Catherine Kint used to work with the police, is now a milliner, and is investigating a murder once again. Can a functioning alcoholic solve a crime that others cannot?

High Stakes:

People are getting killed, and Melissa is set for the blame. Could Catherine or her friend Boris be next on the murder list?

Page Turner:

Events unfurl quickly, and so there is a constant drum of danger.

Believable Characters:

There is not enough mystery to all characters for them to escape stereotypes. There is some great subtly to Boris, in particular, which allows him to rise above a slender personality line.


Some view into the operations of the police and new age spiritual healing centres, and on how to make a hat – though more detail on the hat production (and others) would have added a level to the story to increase believability and intrigue.

Anatomy of a Book: Reaper Man, by Terry Pratchett

The wizards chatted with the forced jolliness of people who see one another all day and are now seeing one another all evening. (p.15)

The Discworld is remarkably similar to our own world.

‘Celery,’ said the Archchancellor, his self-control rigid enough to bend horseshoes around. (p.56)

The descriptions are spot-on to our own emotions.

‘Can you use a scythe?’ (asked Miss Flitworth.) (p.63)

Except one thing is wrong with the Discworld.


Death has been retired, and is now living as almost a human. The tale of this event is very enjoyable to read for excellent reasons.

Changing Status:

Death is no longer immortal, and the dead can no longer simply die.

High Stakes:

Without Death something must take its place, and in the between time something else can grow to threaten everyone.

Page Turner:

Pleasant prose with good humour make for an enjoyable read, but it is also the fate of the characters that is important to the reader.

Believable Characters:

The characters have flaws and are still endearing to each other in the world. It is purely fantasy but believable in the reality of character actions, their short comings, and their interactions. These are the kinds of things people relate with.


Imagine a world without Death. What would happen, and what would we learn about the importance of life?

Anatomy of a Book: Dirk Gently’s Holistic Detective Agency, by Douglas Adams

dirk-gently-bookThis time there would be no witnesses. (p.1)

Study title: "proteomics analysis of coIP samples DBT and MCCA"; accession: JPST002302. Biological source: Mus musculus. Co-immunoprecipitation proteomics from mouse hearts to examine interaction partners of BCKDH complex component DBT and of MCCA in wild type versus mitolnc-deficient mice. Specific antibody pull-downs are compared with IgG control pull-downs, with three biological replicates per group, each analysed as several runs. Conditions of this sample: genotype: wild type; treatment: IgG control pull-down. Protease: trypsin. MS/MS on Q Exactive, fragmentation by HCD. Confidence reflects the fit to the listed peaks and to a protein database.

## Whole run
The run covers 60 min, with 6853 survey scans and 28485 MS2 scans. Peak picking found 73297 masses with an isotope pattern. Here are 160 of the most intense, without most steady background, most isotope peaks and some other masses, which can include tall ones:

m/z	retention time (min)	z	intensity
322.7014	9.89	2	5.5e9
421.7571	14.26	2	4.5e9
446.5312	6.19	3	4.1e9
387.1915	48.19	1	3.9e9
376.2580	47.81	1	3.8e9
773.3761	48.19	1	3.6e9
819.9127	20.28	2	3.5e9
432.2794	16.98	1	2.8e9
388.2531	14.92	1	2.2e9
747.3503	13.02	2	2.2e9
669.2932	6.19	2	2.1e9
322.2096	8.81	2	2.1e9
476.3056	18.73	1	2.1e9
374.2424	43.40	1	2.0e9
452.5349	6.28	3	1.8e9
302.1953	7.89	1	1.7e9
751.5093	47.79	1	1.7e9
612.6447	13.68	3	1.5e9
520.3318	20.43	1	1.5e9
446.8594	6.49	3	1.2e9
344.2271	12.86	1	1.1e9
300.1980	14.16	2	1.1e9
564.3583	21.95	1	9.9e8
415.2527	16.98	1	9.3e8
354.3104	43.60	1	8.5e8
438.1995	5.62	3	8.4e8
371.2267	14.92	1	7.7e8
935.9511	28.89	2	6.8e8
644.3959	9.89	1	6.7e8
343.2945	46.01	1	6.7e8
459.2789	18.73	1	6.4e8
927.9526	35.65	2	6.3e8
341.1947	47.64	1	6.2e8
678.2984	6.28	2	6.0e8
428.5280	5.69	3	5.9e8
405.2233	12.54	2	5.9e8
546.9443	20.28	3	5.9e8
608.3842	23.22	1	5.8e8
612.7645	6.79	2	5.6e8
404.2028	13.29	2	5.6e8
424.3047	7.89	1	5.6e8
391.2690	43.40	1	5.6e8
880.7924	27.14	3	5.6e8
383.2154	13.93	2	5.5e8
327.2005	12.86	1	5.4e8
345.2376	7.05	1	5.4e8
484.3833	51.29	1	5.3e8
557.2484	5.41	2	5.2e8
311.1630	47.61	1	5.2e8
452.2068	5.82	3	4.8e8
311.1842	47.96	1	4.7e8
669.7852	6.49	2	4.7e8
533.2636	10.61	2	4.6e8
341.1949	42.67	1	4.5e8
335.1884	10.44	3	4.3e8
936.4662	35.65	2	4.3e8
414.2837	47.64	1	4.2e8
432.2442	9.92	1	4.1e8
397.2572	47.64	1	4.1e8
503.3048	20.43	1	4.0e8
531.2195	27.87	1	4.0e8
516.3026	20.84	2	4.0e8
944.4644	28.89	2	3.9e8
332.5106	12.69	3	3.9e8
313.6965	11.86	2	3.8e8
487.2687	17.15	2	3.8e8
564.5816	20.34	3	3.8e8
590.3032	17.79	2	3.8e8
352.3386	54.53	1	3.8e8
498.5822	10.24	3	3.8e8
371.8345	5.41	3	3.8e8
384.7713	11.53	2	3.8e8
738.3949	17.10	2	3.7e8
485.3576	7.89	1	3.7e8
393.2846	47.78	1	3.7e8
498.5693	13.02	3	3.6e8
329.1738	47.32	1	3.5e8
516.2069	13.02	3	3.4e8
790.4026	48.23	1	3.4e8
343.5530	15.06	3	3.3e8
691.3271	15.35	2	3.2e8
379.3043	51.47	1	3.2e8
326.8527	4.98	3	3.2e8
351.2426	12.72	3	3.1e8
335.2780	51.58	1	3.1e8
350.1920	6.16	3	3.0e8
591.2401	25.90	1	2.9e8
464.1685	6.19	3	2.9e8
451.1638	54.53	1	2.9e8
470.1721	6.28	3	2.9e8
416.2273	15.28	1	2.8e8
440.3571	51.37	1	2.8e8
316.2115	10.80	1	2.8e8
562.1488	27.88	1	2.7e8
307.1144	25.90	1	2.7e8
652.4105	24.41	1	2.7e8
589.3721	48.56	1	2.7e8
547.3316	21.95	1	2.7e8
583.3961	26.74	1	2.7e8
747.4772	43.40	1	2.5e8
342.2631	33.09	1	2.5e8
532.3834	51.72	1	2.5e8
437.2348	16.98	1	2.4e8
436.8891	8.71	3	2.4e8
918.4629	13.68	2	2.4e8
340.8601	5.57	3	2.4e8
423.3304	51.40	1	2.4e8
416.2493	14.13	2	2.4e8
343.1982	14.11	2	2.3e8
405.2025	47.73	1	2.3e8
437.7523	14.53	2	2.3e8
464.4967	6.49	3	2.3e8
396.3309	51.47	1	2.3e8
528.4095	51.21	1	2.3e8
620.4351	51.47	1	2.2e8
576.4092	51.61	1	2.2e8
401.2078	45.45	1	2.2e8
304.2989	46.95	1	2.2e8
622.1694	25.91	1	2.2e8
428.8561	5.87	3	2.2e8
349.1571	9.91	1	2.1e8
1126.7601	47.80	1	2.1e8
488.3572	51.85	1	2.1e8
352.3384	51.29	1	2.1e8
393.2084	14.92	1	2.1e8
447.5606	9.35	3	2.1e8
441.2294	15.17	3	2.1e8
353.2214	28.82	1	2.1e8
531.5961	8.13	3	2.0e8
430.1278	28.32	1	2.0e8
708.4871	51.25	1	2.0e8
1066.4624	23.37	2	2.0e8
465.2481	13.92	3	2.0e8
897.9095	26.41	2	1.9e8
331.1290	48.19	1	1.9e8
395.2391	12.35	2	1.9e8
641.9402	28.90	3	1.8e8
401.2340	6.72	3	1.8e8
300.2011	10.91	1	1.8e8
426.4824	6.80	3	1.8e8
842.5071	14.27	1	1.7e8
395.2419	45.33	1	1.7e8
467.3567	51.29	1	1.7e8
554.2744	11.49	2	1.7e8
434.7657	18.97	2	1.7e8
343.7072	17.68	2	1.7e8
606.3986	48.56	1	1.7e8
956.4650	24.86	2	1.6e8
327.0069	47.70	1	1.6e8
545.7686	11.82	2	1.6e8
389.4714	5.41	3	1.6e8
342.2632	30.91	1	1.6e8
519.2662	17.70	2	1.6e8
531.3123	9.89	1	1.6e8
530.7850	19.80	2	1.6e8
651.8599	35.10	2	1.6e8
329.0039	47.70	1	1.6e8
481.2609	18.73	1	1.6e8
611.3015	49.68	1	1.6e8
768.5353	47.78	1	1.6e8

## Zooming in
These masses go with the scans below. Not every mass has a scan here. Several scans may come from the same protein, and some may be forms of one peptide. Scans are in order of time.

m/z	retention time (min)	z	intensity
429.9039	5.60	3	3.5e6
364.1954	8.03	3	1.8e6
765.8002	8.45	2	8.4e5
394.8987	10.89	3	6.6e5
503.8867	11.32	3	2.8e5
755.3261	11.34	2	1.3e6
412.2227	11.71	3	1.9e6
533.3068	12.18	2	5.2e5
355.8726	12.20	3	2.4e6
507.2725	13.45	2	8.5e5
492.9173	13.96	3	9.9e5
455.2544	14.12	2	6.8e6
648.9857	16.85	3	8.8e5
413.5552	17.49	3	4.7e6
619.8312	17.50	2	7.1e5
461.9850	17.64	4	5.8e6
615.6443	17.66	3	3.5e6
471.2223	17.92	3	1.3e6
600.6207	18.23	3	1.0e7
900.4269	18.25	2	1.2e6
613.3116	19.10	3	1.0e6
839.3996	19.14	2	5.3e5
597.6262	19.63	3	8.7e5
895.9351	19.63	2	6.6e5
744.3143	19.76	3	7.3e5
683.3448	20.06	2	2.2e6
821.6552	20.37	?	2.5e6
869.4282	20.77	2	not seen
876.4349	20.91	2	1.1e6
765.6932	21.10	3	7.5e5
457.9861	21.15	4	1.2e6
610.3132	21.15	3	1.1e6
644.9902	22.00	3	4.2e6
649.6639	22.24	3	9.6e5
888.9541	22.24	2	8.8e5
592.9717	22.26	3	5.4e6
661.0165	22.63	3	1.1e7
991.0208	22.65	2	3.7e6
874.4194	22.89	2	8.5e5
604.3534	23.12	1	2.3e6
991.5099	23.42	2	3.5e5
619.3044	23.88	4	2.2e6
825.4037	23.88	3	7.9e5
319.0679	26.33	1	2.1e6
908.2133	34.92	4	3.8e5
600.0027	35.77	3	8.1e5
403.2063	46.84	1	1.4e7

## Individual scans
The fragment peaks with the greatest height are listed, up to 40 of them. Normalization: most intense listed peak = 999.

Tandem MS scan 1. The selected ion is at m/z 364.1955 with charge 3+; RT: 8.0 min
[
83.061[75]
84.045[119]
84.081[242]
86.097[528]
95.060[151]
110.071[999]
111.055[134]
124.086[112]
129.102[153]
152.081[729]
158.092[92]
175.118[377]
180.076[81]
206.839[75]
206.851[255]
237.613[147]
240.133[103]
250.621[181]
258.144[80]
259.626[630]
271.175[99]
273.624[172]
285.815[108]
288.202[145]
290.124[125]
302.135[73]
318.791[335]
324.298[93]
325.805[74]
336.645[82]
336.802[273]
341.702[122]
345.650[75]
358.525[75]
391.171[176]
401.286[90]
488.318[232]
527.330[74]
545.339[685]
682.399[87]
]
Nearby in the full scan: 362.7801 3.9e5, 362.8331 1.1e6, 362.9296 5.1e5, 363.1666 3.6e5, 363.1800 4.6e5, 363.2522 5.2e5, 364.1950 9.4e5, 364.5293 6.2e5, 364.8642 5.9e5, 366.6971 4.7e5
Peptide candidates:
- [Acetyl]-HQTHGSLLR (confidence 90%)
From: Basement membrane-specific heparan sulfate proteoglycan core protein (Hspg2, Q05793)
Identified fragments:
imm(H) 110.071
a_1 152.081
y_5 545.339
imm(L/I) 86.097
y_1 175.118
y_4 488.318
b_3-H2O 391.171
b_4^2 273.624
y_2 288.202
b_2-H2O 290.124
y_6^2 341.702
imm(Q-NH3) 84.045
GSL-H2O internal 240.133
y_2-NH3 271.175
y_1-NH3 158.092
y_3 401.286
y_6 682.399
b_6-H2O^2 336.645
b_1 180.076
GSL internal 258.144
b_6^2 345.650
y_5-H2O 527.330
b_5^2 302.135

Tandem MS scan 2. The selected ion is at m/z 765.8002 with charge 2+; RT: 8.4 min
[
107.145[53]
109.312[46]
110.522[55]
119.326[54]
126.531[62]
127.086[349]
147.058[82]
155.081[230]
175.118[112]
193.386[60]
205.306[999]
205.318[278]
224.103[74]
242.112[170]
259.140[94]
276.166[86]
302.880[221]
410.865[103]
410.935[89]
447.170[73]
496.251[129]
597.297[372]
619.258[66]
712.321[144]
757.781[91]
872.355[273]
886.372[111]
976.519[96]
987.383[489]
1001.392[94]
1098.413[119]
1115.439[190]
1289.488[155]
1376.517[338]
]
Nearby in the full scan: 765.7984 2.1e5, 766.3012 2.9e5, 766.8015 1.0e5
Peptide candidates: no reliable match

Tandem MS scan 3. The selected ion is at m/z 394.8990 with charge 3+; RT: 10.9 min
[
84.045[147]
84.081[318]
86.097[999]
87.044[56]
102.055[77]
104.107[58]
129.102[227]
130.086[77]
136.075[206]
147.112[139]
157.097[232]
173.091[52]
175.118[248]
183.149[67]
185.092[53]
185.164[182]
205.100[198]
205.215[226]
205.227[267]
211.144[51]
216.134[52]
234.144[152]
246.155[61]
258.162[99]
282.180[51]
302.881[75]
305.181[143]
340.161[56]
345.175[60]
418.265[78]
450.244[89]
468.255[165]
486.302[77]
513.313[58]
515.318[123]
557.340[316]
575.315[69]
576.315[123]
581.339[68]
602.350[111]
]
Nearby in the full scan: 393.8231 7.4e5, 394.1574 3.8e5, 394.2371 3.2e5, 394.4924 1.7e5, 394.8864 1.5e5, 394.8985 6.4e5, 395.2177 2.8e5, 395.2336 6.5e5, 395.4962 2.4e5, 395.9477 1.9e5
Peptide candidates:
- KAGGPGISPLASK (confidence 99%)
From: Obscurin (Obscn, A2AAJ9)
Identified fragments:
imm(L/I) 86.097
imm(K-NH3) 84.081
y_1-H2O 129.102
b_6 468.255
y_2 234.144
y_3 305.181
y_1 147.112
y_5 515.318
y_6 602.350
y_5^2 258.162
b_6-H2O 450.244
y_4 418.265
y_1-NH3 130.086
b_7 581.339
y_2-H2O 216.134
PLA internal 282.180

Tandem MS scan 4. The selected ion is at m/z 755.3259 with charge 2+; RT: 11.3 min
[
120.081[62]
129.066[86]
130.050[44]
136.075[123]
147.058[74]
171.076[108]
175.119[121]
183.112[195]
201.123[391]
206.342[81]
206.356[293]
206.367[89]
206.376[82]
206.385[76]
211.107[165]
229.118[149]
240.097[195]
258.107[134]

There is one problem with this book.

“Ah, the real culprit,” he said, holding up the swan. (p.15)

Perhaps there are two problems, but neither is the swan.

This seemed to relieve the old man. (p.58)

Yes, the swan is fine, and by the end the problems are gone. This is a relief as it is a thoroughly enjoyable read for very good reasons.

Changing Status:

The problem is that Dirk Gently introduces himself on page 90. That feels awfully late for a title character to make an impact, and another important character comes into the story after this. Both are alluded to earlier, but it is only on re-reading the first 90 pages that the influences of their roles can be seen. Until then the main status changes affect Richard McDuff and Gordon Way, so at least there is something happening.

High Stakes:

Lives and relationships can be lost. Both can be seen as important and both have drastic actions attached.

Page Turner:

Events unfold over just a few days, with sometimes rash decision making impacting events. The story as a whole is complicated, and therefore the first 90 pages take on more relevance with a second reading, but considering the complexity untaken the language and style is very easy reading, and often humorous.

Believable Characters:

There’s an endearing way most characters are treated, and a sparseness of detail gives reality to descriptions as the reader fills in any gaps.


Have you ever wanted to know more about time travel, musical time signatures, inventing the catflap and burglary? Read this book to find out.